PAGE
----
The emphasis on libraries' role in teaching and learning "was a constant theme" throughout the library-directors' survey, Mr. Long said in his presentation at the ACRL meeting. But comparing these results with the 2009 faculty survey also uncovered what he called "this really interesting divergence" between librarians' and faculty members' views about how central libraries are to information literacy and undergraduate education. Ninety-seven percent of library directors said it was important that their library help facilitate teaching, and many said they were adjusting their budgets and staffing priorities accordingly. Just under 60 percent of faculty members felt strongly about libraries' pedagogical involvement.
Librarians also put more emphasis on the library's importance as a gateway to information; more than 75 percent of them rated that role highly, while less than 65 percent of faculty did.
The two groups were more closely aligned in valuing the library's role as a purchaser of resources, with more than 80 percent of each saying that remains an important function.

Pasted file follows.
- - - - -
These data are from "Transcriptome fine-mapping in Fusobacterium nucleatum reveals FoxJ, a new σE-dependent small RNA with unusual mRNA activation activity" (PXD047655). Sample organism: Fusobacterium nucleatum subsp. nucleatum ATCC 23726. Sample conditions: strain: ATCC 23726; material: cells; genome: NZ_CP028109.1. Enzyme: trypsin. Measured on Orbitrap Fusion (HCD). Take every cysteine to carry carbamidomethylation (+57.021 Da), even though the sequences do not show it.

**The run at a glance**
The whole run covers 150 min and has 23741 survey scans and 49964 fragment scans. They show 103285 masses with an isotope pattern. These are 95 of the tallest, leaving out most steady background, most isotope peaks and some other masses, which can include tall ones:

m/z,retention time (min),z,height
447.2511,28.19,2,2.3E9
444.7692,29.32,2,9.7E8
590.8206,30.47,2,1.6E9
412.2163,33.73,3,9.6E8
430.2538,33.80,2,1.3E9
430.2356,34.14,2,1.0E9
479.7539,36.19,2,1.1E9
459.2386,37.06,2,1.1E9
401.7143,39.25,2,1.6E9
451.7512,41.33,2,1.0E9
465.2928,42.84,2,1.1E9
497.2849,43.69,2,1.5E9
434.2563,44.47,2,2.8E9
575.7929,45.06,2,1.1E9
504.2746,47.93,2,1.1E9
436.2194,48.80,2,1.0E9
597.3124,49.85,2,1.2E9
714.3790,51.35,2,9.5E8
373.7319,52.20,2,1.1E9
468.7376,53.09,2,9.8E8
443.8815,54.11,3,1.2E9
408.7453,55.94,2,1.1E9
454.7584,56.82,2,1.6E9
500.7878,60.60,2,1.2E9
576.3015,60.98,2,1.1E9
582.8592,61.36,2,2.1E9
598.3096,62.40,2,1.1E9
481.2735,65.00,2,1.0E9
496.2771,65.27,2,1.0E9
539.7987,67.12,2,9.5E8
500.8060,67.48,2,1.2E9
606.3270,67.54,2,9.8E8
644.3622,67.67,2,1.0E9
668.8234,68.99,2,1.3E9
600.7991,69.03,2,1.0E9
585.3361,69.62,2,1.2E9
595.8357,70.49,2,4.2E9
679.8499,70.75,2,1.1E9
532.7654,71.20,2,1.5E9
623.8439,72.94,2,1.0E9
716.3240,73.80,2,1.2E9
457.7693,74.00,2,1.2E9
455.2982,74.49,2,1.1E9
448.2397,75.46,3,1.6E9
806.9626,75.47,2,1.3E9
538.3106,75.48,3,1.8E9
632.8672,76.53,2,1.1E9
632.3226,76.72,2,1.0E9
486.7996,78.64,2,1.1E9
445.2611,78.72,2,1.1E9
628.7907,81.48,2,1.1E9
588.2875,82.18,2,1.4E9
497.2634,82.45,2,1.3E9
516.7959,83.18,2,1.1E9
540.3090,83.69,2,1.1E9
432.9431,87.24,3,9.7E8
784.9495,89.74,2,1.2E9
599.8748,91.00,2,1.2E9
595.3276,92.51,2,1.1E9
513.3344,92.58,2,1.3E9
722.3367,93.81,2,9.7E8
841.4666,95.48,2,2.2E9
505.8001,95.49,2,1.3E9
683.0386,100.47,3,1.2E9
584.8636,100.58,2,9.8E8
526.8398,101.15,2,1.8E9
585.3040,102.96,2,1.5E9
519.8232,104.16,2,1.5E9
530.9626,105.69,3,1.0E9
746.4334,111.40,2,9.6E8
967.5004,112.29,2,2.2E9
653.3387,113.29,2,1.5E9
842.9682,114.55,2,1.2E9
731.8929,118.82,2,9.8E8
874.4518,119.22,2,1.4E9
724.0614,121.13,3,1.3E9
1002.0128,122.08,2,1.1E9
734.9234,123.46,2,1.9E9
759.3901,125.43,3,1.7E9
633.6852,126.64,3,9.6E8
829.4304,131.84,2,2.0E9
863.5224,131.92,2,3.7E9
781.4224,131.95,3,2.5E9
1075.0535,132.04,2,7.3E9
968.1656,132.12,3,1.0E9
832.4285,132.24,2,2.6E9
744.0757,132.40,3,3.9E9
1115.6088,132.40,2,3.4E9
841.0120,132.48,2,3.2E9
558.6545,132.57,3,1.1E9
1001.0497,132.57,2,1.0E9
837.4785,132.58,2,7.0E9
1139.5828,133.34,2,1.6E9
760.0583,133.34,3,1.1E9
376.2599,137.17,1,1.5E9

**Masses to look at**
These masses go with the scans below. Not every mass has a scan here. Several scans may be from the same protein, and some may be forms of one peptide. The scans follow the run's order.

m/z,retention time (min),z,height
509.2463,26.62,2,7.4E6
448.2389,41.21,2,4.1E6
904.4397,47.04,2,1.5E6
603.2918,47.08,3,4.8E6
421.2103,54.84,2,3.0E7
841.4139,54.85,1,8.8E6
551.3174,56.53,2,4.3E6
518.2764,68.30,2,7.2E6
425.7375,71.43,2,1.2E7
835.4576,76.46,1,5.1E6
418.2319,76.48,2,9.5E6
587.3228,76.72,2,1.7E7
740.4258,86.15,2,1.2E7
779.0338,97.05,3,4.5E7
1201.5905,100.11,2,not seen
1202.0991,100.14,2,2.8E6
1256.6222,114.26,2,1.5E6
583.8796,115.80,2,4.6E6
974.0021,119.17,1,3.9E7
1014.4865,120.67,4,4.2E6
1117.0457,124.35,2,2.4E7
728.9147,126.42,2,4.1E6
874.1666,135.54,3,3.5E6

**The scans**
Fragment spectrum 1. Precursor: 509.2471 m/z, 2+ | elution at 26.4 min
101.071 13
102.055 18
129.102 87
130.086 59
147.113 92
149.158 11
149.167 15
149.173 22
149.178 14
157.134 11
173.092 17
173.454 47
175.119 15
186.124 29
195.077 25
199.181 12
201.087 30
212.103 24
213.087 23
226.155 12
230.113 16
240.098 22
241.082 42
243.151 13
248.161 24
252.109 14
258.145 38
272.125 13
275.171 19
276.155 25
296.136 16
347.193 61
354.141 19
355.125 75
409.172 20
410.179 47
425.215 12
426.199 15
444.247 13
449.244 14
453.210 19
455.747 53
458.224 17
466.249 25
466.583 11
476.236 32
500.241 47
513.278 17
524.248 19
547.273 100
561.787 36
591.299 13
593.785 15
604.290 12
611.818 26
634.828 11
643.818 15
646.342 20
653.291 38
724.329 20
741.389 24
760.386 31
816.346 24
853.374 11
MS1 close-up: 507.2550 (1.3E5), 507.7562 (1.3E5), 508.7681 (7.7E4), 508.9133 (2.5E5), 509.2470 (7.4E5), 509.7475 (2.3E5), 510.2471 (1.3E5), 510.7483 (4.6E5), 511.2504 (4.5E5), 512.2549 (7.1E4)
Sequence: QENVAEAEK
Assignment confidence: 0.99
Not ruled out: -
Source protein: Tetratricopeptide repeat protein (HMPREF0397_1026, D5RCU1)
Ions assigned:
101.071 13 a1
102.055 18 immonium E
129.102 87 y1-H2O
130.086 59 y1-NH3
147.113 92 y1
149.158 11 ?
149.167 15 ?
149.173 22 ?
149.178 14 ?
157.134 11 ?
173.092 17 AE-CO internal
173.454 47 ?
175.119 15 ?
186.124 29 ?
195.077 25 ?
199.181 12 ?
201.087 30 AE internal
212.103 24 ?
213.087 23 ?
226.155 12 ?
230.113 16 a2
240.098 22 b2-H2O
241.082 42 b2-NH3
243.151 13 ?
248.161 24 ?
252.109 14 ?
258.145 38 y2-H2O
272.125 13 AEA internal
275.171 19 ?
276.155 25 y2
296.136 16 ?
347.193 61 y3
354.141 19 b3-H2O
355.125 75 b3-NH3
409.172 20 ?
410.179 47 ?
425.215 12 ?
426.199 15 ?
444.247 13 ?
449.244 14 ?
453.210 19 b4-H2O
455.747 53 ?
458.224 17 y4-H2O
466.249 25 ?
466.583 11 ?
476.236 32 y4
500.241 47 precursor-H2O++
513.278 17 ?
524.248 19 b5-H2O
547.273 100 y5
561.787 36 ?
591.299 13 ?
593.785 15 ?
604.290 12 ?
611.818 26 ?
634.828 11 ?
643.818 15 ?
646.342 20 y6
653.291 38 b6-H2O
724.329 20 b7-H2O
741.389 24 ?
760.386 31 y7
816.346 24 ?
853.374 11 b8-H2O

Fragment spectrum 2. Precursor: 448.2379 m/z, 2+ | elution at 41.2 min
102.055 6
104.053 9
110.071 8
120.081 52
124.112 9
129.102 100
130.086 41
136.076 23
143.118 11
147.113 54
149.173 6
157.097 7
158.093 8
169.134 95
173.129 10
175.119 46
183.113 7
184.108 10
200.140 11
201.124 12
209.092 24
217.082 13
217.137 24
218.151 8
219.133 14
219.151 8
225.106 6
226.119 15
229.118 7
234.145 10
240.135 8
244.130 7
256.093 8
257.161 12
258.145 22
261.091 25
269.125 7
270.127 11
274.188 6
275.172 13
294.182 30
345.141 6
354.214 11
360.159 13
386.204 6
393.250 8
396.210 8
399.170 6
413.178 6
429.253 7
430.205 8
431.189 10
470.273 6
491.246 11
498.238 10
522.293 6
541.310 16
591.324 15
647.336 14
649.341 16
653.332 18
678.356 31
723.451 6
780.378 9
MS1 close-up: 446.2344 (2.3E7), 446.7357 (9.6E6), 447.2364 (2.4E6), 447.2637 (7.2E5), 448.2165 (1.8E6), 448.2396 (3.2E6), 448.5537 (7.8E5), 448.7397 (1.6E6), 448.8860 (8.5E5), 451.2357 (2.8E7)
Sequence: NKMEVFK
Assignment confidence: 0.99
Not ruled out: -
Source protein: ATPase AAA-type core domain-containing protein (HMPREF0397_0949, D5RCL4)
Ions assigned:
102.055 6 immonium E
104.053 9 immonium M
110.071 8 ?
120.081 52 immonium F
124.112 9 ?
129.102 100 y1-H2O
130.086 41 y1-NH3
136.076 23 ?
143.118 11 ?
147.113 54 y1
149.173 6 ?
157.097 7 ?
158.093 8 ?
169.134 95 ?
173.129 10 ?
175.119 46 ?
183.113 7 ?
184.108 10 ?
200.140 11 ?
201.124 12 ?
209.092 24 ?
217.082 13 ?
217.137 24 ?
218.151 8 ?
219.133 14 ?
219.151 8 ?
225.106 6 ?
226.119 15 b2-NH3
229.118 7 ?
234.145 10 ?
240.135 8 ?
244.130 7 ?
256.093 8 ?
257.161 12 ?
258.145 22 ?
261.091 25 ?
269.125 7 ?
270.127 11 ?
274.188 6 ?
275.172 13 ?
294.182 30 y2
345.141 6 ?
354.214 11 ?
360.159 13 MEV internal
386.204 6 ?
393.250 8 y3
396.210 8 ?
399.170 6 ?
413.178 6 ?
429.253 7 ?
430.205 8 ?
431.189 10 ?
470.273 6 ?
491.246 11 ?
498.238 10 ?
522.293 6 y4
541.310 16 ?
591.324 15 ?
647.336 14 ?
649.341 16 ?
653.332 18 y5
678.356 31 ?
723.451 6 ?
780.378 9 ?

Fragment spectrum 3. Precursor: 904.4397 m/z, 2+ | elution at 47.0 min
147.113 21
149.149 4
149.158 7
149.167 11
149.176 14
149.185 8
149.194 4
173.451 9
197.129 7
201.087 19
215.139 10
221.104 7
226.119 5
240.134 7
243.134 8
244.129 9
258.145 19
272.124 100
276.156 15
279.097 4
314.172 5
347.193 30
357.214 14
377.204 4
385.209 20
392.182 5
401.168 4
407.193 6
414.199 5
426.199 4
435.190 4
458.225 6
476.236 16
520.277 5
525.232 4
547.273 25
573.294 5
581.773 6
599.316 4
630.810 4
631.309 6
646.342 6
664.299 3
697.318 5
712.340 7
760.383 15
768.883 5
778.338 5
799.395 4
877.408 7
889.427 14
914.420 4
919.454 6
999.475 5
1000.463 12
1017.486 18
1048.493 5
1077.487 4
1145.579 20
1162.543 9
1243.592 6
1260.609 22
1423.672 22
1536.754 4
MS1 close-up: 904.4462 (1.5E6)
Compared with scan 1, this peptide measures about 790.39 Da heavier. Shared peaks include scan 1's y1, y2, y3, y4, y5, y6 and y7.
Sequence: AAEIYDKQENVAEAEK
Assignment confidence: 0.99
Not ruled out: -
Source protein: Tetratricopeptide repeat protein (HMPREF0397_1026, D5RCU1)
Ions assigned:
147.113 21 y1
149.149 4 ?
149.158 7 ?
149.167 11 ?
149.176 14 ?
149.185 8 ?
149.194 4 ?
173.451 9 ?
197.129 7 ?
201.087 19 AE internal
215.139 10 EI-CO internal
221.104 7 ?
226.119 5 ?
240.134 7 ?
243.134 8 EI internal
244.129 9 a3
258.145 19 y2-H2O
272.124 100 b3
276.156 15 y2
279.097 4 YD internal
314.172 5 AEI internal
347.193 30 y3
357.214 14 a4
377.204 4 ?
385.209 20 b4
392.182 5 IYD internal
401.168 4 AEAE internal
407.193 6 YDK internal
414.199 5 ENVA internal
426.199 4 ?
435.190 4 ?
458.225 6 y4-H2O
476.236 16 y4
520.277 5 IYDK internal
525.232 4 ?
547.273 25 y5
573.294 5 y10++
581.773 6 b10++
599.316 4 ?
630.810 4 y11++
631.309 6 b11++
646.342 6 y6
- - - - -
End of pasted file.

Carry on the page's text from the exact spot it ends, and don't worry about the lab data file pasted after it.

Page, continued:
The survey of librarians revealed a striking uncertainty among respondents about how to best assess the needs of their users, even though they're more eager than ever to meet those needs—a theme that recurred in different way throughout the conference. Only 35 percent of those surveyed by Ithaka strongly agreed that their library has "a well-developed strategy to meet changing user needs and research habits."
When it comes to collections, libraries are also in the throes of figuring out how to manage the transition from a print-centric to a digitally driven world, the survey confirmed. Asked how they apportion their materials budgets today and how they expect to do that in five years, library directors "predicted a steady shift toward digital materials" over the next half-decade. Journal collections are well on their way to becoming mostly digital, the survey found, a shift that librarians are more comfortable with than faculty members are.